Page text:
Some really interesting discussion happening in this post! Literacy barriers aside, it seems to me that some extra support—such as goal-setting activities—could help less self-directed learners to find their feet when learning in this way.
After reading Jenny and Carmen’s paper on Connectivism and Dimensions on Individual experience and now Heli’s post, I would like to reflect on what those three theories mean under Networked Learning and Connectivism, with a particular focus on the five factors and Autonomy. Heli has wonderfully posted the juxtaposition of the three theories in her post.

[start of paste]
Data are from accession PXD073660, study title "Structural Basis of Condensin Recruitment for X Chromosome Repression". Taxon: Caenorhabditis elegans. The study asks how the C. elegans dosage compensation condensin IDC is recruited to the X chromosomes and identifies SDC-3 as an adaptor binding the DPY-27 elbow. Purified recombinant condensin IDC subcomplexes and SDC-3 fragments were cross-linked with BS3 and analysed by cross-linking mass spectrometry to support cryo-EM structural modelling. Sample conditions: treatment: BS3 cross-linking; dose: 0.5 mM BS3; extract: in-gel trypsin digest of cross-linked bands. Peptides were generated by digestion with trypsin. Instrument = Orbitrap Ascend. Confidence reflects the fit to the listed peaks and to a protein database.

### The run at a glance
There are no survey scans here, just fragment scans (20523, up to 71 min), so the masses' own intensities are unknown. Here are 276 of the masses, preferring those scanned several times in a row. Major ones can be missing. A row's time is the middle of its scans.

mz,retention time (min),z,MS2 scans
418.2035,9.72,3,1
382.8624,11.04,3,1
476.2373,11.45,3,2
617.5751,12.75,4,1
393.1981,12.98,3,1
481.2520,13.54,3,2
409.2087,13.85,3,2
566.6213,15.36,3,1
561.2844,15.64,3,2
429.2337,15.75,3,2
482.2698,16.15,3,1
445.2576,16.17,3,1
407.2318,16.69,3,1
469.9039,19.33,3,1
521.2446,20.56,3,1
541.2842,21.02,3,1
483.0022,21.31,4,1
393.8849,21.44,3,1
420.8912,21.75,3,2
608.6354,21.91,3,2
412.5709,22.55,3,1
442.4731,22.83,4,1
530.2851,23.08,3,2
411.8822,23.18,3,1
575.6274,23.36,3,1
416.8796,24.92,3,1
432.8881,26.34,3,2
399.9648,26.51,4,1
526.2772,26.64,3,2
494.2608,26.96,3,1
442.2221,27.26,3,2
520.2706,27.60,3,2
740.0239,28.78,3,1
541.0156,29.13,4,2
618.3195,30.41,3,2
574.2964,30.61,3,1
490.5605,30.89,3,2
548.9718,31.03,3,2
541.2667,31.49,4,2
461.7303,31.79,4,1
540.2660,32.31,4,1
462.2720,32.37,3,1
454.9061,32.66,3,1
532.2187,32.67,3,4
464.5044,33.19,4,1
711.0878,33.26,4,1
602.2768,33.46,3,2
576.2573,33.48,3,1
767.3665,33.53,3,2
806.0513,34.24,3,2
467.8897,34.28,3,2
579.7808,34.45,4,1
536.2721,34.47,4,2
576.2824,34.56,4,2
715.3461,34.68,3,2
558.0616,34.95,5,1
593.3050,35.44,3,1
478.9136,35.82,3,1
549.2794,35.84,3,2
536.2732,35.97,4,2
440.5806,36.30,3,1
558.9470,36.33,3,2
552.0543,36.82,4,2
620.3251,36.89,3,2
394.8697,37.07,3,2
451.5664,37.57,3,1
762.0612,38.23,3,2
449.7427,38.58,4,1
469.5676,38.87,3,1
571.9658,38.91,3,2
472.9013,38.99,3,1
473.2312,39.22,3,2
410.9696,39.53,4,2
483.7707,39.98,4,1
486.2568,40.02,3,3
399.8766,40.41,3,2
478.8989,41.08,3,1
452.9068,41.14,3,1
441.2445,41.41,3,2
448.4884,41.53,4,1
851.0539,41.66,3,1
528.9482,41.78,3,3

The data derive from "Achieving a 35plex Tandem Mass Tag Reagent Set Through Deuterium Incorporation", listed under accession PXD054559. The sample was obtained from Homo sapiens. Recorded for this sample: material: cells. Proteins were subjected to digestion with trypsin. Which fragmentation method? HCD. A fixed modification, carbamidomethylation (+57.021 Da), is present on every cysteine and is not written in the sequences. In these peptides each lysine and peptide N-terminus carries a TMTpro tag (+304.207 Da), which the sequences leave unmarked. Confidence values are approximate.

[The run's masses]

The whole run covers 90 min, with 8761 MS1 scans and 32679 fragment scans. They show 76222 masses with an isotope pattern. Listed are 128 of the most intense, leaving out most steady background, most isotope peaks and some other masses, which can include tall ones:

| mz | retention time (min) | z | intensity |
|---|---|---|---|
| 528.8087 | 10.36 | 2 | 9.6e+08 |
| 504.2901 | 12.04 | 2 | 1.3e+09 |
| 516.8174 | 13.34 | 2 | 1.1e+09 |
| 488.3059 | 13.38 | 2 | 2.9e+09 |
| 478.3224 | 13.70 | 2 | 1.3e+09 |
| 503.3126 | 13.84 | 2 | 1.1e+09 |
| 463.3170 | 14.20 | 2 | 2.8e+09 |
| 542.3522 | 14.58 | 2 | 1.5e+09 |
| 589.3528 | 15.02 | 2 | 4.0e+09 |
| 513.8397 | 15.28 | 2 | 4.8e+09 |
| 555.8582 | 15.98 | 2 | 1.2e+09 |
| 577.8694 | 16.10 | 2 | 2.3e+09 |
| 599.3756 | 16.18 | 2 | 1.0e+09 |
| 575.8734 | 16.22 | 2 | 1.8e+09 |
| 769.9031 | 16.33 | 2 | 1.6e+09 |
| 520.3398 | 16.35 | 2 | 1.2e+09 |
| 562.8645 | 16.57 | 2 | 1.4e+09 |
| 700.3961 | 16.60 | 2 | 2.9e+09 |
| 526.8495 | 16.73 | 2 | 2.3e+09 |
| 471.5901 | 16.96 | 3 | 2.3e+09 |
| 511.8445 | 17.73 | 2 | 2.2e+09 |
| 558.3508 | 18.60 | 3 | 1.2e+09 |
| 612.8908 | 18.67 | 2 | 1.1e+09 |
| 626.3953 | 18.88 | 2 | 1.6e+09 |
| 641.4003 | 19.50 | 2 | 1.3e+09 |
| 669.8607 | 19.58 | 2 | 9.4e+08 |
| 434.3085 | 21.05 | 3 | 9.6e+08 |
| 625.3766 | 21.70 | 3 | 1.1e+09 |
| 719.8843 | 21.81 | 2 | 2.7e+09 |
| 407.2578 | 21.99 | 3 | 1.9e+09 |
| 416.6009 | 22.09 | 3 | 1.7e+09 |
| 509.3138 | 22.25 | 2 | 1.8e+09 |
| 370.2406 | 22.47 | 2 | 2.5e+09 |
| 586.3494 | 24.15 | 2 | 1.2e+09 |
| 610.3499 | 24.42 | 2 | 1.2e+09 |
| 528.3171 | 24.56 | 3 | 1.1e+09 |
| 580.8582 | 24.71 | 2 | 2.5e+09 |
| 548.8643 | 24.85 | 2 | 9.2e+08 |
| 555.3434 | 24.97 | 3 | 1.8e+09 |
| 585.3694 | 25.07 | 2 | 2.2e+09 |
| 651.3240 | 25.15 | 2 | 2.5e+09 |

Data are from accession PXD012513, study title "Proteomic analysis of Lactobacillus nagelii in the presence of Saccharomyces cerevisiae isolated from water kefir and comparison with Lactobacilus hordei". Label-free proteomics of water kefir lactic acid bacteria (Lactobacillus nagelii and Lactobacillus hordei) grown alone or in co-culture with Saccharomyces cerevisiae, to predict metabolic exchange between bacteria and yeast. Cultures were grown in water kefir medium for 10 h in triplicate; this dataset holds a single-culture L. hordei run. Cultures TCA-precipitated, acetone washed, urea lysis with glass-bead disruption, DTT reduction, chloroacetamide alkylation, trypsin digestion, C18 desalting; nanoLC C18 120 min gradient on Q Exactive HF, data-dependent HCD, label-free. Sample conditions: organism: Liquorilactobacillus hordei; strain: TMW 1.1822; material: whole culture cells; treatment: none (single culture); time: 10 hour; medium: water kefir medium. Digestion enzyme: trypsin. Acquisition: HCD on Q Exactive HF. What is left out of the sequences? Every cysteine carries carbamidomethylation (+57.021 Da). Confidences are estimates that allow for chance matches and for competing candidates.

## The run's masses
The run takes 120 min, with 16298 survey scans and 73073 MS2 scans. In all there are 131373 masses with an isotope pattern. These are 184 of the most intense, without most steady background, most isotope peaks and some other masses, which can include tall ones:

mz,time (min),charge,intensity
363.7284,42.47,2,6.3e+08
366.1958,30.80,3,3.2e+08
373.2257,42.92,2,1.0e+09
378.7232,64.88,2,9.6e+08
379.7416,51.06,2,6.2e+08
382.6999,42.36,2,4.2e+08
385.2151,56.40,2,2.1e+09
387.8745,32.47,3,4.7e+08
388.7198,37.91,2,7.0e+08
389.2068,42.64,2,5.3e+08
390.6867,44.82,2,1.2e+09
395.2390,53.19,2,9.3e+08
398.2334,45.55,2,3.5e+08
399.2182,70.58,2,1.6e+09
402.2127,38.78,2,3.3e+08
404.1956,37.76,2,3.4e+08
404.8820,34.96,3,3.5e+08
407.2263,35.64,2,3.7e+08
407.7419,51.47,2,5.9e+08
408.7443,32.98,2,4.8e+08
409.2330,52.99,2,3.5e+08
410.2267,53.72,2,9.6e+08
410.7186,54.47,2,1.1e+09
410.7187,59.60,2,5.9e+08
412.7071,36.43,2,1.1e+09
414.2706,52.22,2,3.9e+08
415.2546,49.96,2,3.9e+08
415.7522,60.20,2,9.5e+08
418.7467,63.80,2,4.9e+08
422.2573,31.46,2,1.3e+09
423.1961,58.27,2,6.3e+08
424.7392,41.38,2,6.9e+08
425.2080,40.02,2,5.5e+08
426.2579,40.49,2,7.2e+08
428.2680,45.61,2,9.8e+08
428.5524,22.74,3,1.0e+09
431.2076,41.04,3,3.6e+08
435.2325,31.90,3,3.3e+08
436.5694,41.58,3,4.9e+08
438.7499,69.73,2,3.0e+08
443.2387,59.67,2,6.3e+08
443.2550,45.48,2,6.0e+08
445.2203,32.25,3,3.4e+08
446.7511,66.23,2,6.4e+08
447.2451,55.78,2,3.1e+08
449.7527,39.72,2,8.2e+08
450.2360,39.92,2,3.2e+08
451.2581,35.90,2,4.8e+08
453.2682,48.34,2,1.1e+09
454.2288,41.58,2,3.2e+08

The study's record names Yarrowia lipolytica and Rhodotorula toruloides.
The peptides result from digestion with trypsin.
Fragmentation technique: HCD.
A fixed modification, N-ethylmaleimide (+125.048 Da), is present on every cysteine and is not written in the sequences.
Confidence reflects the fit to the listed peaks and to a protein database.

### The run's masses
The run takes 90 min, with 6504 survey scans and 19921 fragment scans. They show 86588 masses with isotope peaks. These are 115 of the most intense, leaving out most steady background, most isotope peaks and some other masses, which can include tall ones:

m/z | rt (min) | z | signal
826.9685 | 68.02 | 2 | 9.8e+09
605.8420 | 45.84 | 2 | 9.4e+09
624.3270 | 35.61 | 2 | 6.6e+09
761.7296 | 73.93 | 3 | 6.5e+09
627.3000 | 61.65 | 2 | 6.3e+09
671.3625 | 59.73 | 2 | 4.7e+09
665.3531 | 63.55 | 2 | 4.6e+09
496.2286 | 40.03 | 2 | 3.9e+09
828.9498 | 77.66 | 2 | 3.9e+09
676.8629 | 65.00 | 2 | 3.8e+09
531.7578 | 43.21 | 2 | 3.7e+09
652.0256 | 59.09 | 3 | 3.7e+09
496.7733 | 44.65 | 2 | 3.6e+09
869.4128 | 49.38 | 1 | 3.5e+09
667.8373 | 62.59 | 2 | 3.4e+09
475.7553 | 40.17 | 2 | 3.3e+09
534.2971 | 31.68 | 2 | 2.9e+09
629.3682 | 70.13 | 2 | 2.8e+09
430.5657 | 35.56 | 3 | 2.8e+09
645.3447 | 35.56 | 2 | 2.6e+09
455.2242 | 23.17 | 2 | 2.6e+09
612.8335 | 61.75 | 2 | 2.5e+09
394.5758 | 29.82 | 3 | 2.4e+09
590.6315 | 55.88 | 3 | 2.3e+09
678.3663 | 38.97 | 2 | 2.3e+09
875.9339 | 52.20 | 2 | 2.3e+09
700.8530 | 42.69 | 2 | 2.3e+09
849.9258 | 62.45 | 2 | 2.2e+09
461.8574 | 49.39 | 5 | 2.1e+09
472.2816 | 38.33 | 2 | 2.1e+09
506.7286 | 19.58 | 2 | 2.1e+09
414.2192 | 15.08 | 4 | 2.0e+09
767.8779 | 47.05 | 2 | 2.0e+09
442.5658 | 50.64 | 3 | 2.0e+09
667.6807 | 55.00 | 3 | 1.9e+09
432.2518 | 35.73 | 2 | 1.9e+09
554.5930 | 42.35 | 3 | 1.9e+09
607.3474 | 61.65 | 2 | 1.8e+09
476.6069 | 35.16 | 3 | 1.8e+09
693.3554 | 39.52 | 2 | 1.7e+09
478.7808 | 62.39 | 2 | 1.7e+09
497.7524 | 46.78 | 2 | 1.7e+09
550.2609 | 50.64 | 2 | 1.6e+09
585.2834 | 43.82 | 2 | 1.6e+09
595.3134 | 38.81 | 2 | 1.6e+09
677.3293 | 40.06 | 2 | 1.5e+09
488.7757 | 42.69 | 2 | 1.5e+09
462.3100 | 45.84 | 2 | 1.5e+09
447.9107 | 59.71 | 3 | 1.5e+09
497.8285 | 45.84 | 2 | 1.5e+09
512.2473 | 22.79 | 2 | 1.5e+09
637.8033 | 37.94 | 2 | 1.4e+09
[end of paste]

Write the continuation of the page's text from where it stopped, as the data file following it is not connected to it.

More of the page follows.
Here Carmen and Jenny provides a wonderful framework upon which Connectivism could be expanded – to include the psychological elements, superimposed on autonomy, connectedness, diversity, and openness as the key components of connectivism conducive to (or required for) learning in networks (Stephen Downes).
“While there have been calls for more or different efforts on the part of MOOC facilitators (Dron, 2011), the psychological insight brought by contemporary personality theory and self-determination theory suggests that the manipulation or envisioned refinement of MOOC environments and processes may be moot, or certainly less effective…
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